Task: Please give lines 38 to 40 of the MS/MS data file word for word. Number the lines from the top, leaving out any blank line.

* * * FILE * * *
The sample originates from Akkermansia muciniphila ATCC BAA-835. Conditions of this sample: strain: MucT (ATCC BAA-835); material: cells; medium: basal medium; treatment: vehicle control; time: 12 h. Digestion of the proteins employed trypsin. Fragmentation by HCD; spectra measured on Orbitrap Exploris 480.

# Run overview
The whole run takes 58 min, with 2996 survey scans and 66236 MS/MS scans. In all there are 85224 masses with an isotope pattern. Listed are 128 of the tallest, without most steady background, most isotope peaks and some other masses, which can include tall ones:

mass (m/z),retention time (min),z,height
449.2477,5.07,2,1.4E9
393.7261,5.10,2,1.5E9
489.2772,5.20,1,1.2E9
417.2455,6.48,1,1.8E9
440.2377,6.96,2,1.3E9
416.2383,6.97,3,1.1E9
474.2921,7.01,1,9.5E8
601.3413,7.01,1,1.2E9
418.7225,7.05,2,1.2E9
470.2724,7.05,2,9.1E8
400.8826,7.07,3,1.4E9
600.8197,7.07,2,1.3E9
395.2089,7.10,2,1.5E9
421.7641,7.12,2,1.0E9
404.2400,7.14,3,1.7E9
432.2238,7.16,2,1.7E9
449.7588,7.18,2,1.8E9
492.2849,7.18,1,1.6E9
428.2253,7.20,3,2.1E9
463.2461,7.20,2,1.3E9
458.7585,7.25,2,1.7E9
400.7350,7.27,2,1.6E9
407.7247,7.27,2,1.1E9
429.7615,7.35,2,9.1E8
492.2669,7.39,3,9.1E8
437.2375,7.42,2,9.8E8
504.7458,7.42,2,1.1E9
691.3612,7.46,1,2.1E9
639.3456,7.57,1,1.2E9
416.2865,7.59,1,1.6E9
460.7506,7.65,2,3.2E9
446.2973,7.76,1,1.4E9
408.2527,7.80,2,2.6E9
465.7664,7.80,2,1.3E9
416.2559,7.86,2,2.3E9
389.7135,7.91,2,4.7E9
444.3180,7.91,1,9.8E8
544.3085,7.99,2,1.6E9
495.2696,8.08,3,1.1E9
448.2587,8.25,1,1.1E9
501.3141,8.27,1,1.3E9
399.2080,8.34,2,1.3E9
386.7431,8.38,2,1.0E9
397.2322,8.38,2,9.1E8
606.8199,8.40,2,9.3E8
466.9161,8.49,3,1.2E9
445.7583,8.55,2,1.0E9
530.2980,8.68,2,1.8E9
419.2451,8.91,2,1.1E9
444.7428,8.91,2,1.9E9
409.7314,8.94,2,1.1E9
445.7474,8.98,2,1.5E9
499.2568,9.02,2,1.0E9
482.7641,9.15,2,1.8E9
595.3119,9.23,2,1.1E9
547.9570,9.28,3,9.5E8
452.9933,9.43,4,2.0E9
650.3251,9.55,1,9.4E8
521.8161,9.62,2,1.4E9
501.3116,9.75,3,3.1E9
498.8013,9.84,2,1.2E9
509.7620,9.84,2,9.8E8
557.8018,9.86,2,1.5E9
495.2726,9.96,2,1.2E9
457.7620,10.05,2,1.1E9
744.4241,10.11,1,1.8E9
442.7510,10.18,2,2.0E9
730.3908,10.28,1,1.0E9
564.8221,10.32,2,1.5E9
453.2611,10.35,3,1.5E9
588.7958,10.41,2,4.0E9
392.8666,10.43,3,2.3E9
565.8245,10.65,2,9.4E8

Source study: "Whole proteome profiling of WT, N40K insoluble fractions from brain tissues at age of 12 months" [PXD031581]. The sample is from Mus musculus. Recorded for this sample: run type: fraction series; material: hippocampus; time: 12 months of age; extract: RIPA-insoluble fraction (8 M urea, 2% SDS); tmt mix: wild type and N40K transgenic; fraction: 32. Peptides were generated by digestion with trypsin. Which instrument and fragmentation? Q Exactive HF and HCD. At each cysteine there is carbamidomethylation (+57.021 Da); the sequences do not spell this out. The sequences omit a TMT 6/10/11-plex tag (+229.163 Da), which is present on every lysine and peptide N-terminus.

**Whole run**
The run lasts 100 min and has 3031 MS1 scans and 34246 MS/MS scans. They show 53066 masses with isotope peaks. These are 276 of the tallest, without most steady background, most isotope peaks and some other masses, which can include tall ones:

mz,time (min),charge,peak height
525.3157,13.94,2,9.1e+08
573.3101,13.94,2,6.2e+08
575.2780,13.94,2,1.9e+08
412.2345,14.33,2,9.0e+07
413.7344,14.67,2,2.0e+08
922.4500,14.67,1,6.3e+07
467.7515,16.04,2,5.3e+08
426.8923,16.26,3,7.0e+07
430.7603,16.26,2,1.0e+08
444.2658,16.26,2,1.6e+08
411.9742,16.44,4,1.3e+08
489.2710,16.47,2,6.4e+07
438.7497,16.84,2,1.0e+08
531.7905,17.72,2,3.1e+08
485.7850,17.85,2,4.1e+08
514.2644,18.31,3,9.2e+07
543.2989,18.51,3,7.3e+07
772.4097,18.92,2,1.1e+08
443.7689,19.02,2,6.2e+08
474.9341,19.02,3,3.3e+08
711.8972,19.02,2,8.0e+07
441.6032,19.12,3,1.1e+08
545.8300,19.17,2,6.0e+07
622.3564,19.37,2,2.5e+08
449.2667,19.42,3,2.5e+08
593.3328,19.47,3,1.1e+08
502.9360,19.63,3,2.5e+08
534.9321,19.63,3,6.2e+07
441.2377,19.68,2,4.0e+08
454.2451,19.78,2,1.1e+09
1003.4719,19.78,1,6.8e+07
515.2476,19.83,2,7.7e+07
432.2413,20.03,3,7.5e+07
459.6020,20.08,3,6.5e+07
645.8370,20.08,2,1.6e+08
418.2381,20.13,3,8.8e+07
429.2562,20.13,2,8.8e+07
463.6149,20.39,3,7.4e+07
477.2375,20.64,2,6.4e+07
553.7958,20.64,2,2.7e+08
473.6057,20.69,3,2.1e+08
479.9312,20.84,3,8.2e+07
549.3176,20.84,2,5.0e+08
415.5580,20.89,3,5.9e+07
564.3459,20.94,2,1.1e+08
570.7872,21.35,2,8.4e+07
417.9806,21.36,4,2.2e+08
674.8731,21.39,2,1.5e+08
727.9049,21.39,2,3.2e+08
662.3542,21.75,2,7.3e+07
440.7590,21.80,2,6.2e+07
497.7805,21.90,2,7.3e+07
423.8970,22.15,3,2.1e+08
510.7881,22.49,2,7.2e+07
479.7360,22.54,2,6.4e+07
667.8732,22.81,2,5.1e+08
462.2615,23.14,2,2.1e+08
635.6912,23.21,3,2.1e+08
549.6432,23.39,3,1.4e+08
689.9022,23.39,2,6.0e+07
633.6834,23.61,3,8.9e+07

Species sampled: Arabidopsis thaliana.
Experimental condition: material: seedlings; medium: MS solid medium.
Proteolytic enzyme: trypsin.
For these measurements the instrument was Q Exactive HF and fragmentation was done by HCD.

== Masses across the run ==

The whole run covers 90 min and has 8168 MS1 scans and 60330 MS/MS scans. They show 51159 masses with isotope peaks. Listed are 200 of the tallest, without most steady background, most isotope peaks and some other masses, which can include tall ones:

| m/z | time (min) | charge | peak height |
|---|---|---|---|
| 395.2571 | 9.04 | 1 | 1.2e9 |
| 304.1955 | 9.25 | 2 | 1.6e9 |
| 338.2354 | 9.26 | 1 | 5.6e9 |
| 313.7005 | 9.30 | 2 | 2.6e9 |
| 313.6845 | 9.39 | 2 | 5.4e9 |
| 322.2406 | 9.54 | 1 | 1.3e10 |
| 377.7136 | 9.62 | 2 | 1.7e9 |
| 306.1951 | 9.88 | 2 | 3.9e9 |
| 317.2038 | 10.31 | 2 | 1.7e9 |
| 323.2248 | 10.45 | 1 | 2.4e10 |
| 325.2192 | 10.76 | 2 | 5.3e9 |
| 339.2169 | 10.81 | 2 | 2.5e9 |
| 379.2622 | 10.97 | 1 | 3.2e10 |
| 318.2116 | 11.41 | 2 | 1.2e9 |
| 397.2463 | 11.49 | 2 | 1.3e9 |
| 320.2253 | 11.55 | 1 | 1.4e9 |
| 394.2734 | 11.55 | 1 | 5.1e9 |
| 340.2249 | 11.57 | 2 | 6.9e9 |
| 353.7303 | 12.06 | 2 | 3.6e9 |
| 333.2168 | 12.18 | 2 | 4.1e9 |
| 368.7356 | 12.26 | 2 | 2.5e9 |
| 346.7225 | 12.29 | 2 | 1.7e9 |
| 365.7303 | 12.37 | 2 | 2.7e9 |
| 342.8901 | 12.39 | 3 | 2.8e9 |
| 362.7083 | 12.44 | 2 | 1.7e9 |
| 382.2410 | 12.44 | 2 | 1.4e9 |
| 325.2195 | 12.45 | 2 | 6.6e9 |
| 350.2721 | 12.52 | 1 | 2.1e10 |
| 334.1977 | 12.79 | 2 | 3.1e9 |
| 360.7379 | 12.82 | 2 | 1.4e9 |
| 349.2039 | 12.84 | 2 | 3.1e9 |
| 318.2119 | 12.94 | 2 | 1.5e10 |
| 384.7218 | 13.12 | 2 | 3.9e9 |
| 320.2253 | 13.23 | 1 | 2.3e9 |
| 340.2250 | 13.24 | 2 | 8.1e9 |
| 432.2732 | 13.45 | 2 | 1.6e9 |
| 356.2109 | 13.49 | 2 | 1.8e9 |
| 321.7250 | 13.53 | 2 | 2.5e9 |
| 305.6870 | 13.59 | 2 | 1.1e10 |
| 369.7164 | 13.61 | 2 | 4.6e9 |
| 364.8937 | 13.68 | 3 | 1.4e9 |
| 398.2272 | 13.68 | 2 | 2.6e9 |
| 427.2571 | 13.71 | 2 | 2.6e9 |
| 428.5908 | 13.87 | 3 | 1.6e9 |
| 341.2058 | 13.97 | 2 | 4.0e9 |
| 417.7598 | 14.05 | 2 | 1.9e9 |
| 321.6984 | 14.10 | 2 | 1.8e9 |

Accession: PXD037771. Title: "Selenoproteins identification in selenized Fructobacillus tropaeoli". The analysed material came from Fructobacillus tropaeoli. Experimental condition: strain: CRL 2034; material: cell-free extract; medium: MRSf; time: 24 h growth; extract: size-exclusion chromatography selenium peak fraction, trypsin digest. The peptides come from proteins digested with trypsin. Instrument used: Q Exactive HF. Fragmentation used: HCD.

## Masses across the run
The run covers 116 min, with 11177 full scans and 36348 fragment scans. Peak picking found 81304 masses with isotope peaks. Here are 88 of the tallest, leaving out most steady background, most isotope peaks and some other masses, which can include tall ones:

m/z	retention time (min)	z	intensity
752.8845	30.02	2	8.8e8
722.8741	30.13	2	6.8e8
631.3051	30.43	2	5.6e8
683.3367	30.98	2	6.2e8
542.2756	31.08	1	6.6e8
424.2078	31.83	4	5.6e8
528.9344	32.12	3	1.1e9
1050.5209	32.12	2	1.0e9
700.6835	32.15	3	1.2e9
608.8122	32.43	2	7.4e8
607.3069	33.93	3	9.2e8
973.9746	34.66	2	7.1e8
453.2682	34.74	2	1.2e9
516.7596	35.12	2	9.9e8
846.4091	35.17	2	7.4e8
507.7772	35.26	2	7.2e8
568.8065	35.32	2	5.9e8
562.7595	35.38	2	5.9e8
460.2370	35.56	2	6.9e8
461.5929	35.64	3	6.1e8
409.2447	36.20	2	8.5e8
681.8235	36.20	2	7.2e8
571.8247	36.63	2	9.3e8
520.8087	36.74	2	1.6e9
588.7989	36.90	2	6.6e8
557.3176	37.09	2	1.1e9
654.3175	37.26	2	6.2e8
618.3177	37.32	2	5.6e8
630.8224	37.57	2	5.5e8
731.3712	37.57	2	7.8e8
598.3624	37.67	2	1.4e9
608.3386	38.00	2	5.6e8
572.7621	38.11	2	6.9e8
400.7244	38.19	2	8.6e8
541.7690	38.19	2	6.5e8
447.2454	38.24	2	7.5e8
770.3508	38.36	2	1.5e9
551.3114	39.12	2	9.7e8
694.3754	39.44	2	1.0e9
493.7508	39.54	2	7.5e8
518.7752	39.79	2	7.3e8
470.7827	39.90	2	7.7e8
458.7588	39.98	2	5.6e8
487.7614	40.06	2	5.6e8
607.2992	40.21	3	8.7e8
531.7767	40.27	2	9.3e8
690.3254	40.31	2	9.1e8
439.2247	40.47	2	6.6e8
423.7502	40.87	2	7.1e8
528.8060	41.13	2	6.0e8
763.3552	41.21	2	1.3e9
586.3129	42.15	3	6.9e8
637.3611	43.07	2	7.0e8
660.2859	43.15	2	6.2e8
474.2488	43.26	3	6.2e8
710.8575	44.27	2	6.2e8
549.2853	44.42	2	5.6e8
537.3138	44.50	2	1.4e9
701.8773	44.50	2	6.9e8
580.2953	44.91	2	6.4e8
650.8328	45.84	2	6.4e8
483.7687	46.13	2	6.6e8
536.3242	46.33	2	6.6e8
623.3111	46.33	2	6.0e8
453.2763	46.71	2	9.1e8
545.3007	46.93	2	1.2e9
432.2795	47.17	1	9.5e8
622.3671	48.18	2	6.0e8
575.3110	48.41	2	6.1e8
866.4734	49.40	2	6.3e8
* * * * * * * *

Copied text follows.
465.7664,7.80,2,1.3E9
416.2559,7.86,2,2.3E9
389.7135,7.91,2,4.7E9